Thursday, December 08, 2011

Young women 'could reduce their heart disease risk by 90 per cent by eating fish once a week' (?)

Ya gotta laugh. The large effect reported in the article below immediately seemed fishy to me (pardon the pun) so I looked up the original journal article (Abstract also below). So I am now in a position to rephrase the first sentence below more accurately: "Young women who SAY THEY regularly eat oily fish are less prone to heart disease".

Unvalidated self-report data is of notoriously low quality so what the finding below most probably shows is that smart middle class people who are aware of the unremitting propaganda about the glories of fish oil SAY they eat oily fish whether they do or not. So it is simply the generally better health of middle class people that this study is again recording

Young women who regularly eat oily fish are less prone to heart disease say scientists. A groundbreaking study has found that a fish-rich diet could cut the risk of heart attack and stroke by 90 per cent.

Traditionally findings have highlighted the health benefits of omega-3 fatty acids, found in salmon, mackerel and sardines for men. However it is now believed because of gender differences fish oil might be even more beneficial for women of a child-bearing age, boosting blood pressure, cardiac and blood vessel function.

Lead researcher Dr Marin Strom, from the Statens Serum Institut in Copenhagen said: 'Our study shows that for younger women, eating fish is very important for overall health.'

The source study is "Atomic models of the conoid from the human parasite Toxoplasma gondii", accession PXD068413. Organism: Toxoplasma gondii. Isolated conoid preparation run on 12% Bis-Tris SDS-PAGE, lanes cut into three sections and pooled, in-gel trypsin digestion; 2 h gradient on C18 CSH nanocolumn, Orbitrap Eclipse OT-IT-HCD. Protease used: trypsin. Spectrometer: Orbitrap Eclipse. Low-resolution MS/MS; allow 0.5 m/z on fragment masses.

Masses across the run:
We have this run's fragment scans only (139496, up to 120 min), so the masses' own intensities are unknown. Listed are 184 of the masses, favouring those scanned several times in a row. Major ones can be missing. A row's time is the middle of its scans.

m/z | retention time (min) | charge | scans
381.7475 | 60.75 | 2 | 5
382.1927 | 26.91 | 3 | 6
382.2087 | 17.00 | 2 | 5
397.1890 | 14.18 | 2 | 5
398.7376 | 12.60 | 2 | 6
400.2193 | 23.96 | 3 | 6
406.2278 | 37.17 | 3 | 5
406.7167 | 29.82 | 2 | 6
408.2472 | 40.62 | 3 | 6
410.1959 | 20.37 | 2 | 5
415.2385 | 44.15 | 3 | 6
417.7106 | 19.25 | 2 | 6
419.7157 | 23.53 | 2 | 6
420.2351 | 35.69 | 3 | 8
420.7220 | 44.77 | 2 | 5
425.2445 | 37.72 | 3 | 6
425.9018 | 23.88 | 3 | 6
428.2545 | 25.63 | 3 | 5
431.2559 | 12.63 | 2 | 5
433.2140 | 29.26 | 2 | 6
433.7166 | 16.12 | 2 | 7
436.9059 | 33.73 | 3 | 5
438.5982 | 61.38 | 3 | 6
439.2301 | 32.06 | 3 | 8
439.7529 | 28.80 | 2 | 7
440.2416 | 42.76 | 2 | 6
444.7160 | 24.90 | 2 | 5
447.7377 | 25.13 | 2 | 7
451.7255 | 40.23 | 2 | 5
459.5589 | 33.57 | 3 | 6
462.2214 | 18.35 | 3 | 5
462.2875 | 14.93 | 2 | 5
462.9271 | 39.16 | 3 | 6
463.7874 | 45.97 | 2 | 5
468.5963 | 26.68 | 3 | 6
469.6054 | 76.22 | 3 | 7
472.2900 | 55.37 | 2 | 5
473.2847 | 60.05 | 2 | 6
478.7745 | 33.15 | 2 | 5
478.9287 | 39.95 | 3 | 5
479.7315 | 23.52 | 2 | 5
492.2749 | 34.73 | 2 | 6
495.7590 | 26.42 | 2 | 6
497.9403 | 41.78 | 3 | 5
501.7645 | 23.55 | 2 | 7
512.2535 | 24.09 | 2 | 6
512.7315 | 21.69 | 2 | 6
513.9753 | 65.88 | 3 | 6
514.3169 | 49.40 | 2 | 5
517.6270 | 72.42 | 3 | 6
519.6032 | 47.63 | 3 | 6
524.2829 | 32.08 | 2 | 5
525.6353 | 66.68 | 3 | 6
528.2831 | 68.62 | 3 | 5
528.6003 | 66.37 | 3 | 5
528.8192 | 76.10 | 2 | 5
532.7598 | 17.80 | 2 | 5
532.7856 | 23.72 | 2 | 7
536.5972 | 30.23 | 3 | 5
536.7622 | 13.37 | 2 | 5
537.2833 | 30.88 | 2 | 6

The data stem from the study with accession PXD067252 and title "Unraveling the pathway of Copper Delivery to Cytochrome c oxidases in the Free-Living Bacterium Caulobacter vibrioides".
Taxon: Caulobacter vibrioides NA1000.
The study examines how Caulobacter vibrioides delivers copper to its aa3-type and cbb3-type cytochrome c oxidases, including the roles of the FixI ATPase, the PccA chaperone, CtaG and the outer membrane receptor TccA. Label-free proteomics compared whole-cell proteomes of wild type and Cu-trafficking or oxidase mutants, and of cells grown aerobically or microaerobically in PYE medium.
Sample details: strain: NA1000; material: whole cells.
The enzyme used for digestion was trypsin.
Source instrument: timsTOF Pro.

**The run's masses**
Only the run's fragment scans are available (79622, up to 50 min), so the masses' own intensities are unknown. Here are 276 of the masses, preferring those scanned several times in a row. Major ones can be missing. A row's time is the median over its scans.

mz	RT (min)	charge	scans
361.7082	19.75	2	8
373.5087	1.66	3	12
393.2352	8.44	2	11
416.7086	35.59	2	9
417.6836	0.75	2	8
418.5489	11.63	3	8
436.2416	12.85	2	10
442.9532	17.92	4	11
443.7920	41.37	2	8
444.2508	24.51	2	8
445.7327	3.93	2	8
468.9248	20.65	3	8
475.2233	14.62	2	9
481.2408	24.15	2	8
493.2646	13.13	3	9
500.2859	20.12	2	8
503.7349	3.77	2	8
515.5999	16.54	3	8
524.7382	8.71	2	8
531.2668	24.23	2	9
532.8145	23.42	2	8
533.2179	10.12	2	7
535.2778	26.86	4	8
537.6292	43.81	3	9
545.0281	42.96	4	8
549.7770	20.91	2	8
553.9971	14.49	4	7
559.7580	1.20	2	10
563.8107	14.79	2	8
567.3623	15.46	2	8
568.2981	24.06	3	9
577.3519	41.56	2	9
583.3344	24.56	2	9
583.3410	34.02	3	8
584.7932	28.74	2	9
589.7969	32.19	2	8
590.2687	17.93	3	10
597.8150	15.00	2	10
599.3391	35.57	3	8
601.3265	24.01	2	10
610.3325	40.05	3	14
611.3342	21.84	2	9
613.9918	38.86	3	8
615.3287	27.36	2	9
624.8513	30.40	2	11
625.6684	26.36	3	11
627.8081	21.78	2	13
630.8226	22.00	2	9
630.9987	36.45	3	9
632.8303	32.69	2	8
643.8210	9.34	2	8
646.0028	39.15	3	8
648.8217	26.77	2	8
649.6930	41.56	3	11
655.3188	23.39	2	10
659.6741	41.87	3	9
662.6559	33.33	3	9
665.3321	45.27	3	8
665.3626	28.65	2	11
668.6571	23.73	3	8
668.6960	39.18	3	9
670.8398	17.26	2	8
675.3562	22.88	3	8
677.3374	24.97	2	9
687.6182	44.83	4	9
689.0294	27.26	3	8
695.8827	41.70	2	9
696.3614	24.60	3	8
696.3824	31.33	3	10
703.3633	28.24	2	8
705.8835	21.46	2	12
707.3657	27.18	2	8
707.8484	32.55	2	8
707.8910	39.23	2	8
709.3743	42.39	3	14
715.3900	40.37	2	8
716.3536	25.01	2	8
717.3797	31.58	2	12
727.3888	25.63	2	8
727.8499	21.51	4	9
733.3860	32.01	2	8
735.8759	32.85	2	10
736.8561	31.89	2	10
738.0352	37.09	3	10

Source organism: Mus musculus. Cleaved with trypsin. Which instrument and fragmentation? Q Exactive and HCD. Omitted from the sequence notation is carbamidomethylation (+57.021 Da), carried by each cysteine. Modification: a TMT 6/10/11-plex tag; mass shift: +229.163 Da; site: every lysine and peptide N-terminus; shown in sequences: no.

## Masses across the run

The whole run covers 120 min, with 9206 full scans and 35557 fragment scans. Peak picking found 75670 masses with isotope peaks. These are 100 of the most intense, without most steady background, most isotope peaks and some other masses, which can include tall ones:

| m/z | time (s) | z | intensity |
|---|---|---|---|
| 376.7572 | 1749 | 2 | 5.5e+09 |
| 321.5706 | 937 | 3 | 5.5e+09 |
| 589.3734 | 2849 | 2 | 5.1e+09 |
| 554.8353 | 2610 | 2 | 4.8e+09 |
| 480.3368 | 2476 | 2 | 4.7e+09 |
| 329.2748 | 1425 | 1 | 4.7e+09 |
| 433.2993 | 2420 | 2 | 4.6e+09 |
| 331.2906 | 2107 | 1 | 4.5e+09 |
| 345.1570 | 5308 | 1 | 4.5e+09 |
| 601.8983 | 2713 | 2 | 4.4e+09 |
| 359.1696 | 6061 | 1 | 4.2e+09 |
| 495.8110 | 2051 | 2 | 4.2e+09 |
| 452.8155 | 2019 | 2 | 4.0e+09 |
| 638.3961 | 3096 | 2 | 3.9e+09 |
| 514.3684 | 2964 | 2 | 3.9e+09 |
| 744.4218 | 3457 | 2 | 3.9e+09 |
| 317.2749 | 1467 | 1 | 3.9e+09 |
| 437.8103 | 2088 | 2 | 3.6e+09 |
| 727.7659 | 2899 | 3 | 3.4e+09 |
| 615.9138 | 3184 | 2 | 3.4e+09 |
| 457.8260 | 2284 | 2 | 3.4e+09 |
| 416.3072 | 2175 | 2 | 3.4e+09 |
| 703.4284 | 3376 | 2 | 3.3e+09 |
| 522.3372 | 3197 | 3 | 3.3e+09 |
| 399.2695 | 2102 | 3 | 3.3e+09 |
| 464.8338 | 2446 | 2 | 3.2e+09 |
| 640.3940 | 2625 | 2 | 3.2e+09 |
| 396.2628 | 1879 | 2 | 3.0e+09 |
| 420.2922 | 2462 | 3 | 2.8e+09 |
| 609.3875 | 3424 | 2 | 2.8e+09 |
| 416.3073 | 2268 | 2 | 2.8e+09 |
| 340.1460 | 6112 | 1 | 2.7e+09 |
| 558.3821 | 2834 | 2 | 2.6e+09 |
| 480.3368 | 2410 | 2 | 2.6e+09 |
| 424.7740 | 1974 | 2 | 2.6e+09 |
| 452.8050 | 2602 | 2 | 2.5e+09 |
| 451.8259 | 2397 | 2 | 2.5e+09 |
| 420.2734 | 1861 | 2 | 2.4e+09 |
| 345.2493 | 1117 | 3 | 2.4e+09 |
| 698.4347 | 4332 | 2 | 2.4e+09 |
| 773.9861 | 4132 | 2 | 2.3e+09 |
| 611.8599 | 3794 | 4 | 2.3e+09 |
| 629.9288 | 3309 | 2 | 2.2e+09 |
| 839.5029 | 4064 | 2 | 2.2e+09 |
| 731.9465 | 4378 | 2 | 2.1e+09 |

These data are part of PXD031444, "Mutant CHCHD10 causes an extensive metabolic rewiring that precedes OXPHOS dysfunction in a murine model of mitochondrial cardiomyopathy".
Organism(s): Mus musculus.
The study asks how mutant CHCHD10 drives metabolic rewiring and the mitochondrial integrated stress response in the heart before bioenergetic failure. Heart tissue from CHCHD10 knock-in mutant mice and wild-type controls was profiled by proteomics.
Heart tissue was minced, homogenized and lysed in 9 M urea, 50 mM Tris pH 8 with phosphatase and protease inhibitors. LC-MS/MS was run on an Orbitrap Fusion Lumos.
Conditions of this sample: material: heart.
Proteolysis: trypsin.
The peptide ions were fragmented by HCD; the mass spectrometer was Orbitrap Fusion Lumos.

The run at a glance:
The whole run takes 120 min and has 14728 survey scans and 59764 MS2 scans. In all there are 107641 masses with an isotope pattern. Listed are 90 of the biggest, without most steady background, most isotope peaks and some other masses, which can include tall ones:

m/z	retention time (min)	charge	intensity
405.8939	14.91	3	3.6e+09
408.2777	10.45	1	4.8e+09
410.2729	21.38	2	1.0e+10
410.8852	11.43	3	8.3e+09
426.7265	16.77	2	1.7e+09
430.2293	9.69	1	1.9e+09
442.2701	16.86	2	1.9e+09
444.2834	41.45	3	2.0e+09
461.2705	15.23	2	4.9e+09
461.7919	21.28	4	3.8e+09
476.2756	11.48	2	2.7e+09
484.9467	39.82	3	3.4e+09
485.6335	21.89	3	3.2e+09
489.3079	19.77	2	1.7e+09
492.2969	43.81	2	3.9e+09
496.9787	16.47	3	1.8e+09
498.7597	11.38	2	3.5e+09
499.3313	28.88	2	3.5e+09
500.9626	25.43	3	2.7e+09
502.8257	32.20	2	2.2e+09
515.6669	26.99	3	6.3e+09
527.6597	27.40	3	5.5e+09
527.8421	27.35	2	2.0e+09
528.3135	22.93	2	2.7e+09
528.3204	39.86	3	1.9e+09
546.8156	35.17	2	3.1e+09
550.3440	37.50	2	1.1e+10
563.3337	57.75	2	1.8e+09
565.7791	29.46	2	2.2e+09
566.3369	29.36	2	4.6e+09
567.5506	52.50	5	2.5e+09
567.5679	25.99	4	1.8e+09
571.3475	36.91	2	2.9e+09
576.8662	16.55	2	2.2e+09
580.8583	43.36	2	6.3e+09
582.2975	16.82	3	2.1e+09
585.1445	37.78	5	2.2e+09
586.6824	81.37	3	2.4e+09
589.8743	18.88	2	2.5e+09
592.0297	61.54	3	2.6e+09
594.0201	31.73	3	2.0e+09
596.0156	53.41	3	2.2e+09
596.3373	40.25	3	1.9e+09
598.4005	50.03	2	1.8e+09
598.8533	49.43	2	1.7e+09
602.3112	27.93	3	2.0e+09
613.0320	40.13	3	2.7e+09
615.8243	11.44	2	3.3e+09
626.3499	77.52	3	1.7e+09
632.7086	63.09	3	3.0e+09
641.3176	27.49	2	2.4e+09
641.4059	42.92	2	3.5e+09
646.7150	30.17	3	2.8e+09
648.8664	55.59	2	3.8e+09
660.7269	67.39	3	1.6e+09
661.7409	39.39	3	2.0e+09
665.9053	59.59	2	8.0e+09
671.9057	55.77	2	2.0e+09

The study involved 49,000 Danish women aged 15 to 49 whose health was monitored for eight years. Over the period their diet, lifestyle and family history were assessed, while 577 cardiovascular events such as heart attacks and strokes were recorded, five of which resulted in death.

Researchers found women who rarely or never ate fish had 90 per cent more cardiovascular problems than those who ate oily fish every week. Dr Strom added: 'To our knowledge this is the first study of this size to focus exclusively on women of child-bearing age. 'Even though we found cardio-protective effects at relatively modest dietary levels, higher levels may yield additional benefits.'

The team now hope that the findings, published in the American Heart Association journal Hypertension, will encourage younger populations to eat more oily fish.

The NHS recommends that a healthy diet should include at least two portions of fish a week, including one of oily fish. However, pregnant women should have no more than two portions a week.

Coronary heart disease (CHD) is the UK's biggest killer, causing around 94,000 deaths every year and around one in seven women die from the disease.

Symptoms can include chest pain (angina), palpitations and heart attacks but in some cases, people may not present any symptoms before diagnosis.


Fish, n-3 Fatty Acids, and Cardiovascular Diseases in Women of Reproductive Age: A Prospective Study in a Large National Cohort

By Marin Strom, et al